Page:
“A barbecue restaurant does not require a complicated cookline,” Manly observes. “You don’t need a ton of equipment. But you do need the equipment to turn out consistent results quickly and efficiently. And you want to highlight the experience for guests. In this unit, they can watch meat being cut and feel the energy from the kitchen.”
The cookline, part of the 1,511-sq.-ft. kitchen, is visually connected to the restaurant’s bar area via a large pass-thru window that’s nearly as wide as the cookline itself. The pass-thru counter’s 42-in. height is set lower in the wall than in older Sonny’s restaurant kitchens. The lower placement lets cooks “push plates across to servers rather than lifting and placing,” Manly says. “It’s more efficient this way.”
Red-enameled pendant heat lamps keep prepared plates warm. A second butcher-block-topped prep table between the bar and kitchen provides space for staging plates or chopping barbecued meat. Cold and hot storage under the prep table holds prepared meat until needed.
The bar, made of natural-colored wood and fronted with corrugated metal, has seating for eight. Five bartop condiment stations hold four types of barbecue sauces, ketchup and industrial-sized rolls of brown paper towels.
Matching beverage stations bracket the pass-thru window, making it convenient for waitstaff to refill soft drinks and coffee from either side of the bar.
Out of sight, the kitchen’s support area includes a walk-in cooler/freezer, dry storage, warewashing and a prep area. Warming cabinets, a cold prep table and steamers line the back wall of the prep area.
“All cold product starts in the prep area then carries around the corner to the smoker area,” Manly says. “Nothing doubles back.”
Open, Friendly, Bright
Sonny’s BBQ’s front-of-house is welcoming to long-time patrons and converts new guests into fans with a combination of natural lighting, comfortable seating and a flowing layout.
“The dining rooms in the older Sonny’s restaurants tended to be on the dark side, and we had smaller windows and lower ceilings,” Wenrich says. “We went in the opposite direction with the prototype: large windows and high ceilings for lots of natural light. To connect the inside dining room with the outside porch seating area, we added a glass garage door that can be opened whenever Florida weather permits.”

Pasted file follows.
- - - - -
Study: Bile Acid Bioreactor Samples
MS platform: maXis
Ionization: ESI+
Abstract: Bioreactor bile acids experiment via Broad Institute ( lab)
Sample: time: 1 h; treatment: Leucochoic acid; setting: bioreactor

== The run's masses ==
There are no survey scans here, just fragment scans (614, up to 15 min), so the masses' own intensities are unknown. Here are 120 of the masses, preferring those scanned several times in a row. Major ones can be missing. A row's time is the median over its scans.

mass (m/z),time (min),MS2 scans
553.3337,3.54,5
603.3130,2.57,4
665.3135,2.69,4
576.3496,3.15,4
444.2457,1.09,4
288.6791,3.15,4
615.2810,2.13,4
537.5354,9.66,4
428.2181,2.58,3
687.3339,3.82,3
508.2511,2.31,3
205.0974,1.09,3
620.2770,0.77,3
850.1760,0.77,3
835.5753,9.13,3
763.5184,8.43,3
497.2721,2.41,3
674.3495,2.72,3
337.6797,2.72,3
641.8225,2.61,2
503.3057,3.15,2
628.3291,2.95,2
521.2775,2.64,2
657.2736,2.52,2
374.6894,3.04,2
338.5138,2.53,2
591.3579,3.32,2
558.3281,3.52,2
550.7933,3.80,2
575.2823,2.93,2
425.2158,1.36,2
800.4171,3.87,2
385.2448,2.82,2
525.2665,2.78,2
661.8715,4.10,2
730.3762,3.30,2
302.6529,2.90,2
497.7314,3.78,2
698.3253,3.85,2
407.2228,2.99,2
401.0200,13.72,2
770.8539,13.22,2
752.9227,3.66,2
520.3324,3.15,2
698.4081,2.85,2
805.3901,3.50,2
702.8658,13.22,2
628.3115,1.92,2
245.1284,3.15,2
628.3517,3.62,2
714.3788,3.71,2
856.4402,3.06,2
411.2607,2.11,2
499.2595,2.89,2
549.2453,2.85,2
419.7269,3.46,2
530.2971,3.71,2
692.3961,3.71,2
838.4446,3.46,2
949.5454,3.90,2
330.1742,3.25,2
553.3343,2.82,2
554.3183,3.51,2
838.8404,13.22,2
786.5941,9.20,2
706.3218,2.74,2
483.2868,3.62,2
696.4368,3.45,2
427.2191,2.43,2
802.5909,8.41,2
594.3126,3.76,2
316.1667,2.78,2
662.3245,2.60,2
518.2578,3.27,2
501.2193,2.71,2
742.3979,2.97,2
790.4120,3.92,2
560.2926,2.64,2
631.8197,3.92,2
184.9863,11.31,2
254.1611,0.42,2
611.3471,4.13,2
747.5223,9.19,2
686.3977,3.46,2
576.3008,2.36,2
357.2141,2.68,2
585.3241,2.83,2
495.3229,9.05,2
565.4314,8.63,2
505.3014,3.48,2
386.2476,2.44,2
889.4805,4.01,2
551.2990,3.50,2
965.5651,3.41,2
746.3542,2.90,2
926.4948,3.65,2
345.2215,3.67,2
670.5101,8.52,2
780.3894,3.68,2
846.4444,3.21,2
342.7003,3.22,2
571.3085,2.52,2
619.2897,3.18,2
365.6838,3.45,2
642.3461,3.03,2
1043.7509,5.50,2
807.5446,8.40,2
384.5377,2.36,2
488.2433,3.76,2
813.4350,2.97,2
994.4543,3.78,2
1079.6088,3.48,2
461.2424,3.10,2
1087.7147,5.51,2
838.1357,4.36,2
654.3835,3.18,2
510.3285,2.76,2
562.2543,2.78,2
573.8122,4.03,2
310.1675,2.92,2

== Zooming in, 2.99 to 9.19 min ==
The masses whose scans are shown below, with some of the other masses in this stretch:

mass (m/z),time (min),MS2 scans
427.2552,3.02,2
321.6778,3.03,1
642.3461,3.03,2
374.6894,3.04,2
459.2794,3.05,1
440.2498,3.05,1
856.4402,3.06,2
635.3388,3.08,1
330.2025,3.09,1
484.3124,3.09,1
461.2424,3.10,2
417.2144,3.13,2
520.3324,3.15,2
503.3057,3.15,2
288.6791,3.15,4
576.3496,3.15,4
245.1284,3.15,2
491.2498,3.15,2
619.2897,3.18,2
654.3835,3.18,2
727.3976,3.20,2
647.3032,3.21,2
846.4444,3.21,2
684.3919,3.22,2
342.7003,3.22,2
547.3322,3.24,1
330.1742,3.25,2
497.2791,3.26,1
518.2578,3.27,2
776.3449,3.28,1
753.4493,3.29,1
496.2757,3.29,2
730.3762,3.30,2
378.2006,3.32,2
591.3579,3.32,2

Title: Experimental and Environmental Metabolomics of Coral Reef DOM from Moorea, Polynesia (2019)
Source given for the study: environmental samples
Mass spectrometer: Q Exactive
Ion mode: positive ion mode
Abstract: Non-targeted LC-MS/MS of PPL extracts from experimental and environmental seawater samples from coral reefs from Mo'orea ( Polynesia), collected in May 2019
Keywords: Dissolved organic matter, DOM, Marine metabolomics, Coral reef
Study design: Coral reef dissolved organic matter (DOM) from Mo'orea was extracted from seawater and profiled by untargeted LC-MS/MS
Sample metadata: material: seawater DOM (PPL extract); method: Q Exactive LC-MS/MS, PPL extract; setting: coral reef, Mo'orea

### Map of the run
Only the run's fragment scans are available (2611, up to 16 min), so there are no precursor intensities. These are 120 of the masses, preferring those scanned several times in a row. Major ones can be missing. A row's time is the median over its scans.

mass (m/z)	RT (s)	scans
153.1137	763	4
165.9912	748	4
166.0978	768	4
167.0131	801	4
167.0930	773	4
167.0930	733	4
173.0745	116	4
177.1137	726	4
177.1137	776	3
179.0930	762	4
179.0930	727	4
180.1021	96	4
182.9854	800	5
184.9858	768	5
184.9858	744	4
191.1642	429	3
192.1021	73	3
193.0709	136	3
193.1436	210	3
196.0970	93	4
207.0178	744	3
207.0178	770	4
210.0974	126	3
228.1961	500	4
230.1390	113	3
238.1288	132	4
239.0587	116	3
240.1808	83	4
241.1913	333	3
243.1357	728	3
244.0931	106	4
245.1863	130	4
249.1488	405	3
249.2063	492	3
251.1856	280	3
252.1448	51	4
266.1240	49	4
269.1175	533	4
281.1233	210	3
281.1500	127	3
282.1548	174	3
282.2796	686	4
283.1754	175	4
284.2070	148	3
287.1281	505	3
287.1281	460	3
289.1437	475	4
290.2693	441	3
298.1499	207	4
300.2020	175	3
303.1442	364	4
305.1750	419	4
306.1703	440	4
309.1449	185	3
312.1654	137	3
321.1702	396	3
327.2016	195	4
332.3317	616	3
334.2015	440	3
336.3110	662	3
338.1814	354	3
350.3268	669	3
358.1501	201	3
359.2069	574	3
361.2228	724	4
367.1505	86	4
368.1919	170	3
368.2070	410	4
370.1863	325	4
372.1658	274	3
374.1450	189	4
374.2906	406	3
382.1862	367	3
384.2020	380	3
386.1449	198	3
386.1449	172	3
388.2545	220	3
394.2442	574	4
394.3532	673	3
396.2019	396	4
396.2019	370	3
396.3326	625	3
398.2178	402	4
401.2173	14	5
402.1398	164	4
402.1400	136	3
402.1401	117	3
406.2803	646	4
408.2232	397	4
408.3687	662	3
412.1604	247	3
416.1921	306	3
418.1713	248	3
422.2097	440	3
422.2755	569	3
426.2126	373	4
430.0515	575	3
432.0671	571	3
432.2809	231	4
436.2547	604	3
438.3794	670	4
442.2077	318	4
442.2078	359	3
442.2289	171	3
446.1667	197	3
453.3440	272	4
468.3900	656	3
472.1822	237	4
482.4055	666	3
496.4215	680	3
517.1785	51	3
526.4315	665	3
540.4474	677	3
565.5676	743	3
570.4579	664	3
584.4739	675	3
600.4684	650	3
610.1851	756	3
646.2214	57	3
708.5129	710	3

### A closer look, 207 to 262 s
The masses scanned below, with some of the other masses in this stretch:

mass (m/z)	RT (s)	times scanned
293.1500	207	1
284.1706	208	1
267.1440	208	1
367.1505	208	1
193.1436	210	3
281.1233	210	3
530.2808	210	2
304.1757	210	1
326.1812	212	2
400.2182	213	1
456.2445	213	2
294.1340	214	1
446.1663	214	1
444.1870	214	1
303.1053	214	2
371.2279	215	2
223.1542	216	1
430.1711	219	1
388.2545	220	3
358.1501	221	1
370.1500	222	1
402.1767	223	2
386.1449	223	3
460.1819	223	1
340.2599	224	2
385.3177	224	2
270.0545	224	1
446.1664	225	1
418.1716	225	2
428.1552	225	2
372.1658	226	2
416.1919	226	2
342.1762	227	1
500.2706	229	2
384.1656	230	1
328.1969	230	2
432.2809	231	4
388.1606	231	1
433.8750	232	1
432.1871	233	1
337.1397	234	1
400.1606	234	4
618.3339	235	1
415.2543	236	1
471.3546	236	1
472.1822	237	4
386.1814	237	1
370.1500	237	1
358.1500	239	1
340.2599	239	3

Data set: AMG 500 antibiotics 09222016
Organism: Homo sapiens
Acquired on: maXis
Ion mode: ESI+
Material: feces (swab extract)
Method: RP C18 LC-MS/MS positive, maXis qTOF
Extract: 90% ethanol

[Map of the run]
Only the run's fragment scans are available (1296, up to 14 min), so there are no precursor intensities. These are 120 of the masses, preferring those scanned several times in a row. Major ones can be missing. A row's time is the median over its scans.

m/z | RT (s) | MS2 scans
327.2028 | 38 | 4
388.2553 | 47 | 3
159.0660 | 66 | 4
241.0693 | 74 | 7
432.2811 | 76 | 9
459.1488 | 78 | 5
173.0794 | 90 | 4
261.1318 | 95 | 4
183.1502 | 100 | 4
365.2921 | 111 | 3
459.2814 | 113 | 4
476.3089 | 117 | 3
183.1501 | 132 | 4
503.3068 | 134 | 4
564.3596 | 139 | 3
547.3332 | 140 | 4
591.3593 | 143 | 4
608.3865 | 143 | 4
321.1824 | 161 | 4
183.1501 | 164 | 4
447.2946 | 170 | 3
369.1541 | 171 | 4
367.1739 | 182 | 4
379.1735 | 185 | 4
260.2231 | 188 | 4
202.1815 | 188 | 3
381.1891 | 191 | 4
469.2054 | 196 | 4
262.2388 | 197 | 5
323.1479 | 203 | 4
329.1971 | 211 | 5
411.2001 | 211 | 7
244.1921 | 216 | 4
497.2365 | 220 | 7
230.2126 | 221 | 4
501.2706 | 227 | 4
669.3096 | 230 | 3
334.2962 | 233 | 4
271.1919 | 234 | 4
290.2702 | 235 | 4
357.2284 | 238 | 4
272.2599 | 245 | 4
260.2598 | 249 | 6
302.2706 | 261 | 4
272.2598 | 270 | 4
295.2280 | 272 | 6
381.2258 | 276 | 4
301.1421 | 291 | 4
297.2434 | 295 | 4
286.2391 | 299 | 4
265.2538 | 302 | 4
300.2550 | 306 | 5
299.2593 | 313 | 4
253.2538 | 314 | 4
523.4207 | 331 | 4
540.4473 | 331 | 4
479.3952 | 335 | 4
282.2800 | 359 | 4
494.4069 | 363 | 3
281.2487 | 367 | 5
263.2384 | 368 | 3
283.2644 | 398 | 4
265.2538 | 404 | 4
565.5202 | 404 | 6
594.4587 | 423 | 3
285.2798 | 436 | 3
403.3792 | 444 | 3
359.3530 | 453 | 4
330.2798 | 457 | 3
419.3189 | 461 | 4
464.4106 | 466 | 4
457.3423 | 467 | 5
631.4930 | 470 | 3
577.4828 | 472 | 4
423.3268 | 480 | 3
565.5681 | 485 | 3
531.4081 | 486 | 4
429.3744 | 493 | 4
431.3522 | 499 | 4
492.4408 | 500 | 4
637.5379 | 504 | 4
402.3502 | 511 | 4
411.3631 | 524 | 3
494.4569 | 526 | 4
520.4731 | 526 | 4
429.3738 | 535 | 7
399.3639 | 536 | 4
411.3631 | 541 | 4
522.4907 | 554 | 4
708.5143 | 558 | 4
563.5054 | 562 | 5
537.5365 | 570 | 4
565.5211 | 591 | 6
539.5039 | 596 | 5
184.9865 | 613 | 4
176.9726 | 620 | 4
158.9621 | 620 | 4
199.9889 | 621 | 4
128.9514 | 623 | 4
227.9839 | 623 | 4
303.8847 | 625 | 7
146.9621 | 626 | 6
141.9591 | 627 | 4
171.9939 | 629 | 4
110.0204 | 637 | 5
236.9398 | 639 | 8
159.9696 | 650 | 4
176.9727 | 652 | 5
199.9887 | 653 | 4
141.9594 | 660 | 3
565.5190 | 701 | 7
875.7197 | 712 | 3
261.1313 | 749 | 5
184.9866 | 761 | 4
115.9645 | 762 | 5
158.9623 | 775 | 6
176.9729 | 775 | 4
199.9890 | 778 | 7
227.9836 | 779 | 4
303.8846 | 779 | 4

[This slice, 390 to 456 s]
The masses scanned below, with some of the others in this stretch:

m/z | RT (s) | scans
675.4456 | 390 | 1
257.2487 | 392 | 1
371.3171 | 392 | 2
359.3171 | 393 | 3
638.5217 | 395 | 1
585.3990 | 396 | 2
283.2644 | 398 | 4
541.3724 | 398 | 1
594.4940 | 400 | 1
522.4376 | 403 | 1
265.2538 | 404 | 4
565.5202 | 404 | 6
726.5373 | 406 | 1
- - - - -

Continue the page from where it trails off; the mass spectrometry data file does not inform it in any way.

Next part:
Sonny’s new look blends natural wood with bright pops of signature red from its logo. Wood is everywhere, from the hickory tabletops and cypress walls to low-hanging ceiling areas. Metal floor-to-ceiling racks filled with split oak logs serve as eye-catching room dividers and walls.
Seating choices include booths with black-stained wood backs and black leather seats, plus four- and two-top tables. Bright red Emeco chairs, made of recycled Coca-Cola PET bottles, add a pop of color.
A Look Ahead
As a corporate store, the Gainesville prototype will be the preferred model for future locations, Manly says. But in 2016, the big push will be on remodeling existing Sonny’s restaurants to match the new look. “We will add compact smokers up front wherever possible,” he says.
“Sonny’s new model may have an updated look and feel,” Manly says. “But our restaurant is still serving the same delicious slow-smoked barbecue it has since 1968.”
MENU/SEGMENT: Family casual-dining barbecue
HEADQUARTERS: Winter Park, Fla.
NUMBER OF UNITS: 114 in eight states
SIZE: 5,000 sq. ft.
SEATING: 160 seats
EQUIPMENT PACKAGE: $212,000
EXPANSION PLANS: 1 or 2 units expected to open in 2016; emphasis will be on updating existing restaurants
BRANDING & VISION: Push., Orlando, Fla.
KITCHEN DESIGN: Michael Wenrich Architects, Orlando, Fla.
DEALER: Edward Don & Co., Woodridge, Ill.
CONSTRUCTION: ReliantSouth Construction Group, Panama City, Fla.
Ole Hickory Pits smoker ovens
Vulcan/ITW FEG fryers, charbroiler, griddle
Alto-Shaam holding cabinet
Hatco plate warmer
True prep-top refrig.
Carter-Hoffmann/Middleby display warmer
Winston holding drawers
Berkel/ITW FEG slicers
True reach-in refrigs.
American Panel walk-in cooler/ freezer
Follett ice bin
Hoshizaki ice maker
Perlick bar equipment
BUNN tea/coffee brewers